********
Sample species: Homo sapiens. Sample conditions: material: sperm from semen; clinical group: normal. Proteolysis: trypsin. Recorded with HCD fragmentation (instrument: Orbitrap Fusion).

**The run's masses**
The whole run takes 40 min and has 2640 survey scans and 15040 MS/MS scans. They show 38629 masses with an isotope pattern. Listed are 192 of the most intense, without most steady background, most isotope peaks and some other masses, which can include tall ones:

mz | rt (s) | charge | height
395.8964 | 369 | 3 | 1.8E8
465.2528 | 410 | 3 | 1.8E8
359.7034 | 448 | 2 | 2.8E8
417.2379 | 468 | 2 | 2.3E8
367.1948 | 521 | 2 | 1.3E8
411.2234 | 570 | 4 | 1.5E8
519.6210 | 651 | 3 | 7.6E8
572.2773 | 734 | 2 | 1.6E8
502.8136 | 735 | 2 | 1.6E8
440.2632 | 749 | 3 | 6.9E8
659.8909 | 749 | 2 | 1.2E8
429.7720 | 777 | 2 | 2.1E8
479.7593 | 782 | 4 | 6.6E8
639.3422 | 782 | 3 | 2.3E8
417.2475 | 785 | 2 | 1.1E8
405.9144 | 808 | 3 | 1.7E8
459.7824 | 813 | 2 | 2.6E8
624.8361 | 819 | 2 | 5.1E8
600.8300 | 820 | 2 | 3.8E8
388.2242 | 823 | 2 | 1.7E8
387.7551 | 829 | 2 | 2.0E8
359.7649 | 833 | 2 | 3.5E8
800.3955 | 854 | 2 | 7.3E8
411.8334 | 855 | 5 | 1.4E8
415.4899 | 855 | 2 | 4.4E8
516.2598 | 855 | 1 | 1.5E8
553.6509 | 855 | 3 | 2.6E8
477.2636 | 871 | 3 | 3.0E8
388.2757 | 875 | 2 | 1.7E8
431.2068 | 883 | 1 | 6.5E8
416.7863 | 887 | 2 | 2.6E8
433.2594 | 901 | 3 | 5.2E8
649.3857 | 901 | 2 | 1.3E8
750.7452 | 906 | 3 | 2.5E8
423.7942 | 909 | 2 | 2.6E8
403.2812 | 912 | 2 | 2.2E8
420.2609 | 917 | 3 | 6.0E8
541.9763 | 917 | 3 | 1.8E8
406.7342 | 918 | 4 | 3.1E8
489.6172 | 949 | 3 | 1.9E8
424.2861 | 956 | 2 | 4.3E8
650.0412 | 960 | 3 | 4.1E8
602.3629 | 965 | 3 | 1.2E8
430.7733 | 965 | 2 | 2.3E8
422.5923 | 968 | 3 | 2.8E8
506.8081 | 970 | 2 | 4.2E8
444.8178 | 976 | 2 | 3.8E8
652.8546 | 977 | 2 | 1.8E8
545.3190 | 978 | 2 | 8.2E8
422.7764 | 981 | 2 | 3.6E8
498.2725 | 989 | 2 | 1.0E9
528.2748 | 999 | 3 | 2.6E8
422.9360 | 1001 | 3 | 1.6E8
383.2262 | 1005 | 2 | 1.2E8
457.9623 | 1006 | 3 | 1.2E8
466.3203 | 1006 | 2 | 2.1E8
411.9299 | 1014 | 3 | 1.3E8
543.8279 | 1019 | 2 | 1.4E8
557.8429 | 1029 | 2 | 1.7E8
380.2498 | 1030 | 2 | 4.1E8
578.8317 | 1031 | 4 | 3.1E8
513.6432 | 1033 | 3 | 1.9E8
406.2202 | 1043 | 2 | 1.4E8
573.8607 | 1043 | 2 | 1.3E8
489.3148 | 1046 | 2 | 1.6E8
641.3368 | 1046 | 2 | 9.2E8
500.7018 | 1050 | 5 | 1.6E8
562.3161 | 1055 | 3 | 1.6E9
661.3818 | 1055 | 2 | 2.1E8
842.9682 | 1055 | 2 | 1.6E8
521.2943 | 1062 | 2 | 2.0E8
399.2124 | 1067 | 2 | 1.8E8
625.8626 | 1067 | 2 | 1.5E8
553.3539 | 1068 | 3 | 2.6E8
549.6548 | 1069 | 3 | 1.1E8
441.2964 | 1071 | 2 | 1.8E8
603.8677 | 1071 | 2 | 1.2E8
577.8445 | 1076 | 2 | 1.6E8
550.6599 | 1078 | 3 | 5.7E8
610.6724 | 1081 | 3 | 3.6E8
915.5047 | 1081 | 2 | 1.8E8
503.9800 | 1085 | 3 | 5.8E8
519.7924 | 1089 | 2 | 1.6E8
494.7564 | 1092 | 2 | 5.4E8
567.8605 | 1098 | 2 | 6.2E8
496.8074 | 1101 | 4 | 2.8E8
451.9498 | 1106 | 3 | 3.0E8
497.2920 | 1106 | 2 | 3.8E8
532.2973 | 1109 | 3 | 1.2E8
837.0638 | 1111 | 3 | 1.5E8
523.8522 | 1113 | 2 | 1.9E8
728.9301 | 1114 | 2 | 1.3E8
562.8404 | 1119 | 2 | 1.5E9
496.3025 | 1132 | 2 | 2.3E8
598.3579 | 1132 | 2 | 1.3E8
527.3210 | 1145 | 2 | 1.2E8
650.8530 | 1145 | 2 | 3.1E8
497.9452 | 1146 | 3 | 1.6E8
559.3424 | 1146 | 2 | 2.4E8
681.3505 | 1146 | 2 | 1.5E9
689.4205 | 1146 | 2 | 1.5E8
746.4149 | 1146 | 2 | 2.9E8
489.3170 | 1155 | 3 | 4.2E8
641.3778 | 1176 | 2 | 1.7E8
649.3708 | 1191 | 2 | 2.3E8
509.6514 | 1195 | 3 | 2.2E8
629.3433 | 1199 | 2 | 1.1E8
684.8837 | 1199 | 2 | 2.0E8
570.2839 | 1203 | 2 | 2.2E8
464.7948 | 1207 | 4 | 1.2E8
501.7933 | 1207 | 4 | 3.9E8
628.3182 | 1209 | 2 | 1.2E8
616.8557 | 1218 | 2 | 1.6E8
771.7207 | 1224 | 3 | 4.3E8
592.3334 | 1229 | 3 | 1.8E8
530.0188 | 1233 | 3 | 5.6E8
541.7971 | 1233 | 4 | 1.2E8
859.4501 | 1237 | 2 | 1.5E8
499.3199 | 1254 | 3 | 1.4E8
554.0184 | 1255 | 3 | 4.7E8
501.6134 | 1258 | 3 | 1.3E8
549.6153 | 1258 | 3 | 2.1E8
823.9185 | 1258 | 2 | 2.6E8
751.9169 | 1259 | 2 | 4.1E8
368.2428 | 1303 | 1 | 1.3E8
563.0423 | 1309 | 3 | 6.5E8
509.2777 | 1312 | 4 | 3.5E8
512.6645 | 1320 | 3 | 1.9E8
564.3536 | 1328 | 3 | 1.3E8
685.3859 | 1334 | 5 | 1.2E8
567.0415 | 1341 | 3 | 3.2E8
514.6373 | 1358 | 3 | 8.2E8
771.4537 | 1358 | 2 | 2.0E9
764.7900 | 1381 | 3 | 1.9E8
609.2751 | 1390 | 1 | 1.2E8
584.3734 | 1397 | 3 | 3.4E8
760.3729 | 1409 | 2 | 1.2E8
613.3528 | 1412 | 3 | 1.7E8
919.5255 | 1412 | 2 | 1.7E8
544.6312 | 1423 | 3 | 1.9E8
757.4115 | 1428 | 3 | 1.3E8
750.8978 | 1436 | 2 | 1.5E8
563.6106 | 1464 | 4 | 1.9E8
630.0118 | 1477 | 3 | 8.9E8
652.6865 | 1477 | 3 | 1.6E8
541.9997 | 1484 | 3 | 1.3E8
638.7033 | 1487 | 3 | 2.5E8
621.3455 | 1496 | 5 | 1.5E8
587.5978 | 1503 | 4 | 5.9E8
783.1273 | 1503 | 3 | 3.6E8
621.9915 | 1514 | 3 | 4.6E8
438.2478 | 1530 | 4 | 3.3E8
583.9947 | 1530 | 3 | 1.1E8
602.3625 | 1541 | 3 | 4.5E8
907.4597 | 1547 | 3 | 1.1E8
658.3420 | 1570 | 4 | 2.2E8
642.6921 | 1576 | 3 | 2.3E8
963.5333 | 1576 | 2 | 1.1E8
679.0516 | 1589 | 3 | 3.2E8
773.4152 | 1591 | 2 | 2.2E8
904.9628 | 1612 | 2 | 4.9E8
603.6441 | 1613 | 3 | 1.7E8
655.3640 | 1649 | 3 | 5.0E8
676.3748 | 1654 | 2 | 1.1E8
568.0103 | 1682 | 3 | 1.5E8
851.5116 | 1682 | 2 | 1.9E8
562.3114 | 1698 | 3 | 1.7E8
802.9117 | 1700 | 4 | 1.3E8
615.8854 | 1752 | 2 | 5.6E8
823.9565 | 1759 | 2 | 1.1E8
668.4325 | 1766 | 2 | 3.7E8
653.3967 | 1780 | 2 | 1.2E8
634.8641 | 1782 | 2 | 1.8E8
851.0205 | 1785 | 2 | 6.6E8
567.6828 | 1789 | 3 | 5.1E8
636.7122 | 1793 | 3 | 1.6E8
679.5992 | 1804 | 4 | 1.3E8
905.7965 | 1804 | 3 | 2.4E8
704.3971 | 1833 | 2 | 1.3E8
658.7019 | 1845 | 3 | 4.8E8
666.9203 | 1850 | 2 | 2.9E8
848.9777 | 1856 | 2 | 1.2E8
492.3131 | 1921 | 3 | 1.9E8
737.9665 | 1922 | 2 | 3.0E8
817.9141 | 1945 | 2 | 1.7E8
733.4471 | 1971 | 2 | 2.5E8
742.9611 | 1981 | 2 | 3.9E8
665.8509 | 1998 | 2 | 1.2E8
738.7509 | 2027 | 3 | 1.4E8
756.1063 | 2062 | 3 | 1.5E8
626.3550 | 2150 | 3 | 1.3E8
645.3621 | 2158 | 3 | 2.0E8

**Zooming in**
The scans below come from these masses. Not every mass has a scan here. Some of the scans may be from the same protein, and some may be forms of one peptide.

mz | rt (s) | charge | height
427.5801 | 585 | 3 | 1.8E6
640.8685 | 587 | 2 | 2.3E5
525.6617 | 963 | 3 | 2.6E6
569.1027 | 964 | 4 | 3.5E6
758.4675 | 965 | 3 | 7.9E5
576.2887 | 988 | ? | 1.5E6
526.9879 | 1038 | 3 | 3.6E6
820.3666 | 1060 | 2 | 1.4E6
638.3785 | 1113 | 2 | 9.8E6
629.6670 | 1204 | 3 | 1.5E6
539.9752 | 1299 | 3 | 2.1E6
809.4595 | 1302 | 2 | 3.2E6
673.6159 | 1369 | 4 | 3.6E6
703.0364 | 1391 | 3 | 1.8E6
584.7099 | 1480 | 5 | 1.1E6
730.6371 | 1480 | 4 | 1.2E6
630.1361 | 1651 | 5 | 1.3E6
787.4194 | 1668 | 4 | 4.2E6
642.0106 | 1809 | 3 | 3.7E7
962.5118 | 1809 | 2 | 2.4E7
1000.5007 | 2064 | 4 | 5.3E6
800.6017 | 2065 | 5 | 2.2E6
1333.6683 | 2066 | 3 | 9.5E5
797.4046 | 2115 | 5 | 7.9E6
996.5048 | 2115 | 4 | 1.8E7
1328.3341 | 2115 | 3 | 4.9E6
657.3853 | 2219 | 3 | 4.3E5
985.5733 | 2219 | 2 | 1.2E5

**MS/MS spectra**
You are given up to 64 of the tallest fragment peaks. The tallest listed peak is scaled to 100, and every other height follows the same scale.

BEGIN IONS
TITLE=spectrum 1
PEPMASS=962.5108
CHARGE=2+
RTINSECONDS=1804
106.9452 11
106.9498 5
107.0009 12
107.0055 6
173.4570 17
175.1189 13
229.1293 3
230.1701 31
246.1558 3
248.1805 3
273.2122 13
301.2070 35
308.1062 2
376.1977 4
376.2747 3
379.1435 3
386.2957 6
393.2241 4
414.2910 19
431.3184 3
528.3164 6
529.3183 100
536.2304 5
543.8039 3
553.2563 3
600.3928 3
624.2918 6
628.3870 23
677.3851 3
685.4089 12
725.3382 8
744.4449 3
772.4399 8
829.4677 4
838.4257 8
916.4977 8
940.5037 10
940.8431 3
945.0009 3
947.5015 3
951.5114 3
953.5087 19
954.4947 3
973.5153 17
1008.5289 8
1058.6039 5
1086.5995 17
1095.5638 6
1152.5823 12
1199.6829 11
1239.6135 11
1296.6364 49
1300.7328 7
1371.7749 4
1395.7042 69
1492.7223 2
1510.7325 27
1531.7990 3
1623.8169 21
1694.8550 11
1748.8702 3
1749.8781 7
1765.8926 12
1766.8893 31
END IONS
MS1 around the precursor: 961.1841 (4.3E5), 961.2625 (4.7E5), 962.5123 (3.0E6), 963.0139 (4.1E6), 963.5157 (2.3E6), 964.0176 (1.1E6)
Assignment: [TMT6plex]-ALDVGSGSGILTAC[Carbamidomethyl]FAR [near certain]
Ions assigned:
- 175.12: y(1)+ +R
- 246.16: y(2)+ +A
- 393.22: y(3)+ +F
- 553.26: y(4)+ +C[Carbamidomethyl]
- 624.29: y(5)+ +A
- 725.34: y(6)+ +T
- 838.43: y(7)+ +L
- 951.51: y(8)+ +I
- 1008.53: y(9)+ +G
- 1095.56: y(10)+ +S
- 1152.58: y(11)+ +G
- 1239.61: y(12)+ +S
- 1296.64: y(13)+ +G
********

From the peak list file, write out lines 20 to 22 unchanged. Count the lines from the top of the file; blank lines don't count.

405.9144 | 808 | 3 | 1.7E8
459.7824 | 813 | 2 | 2.6E8
624.8361 | 819 | 2 | 5.1E8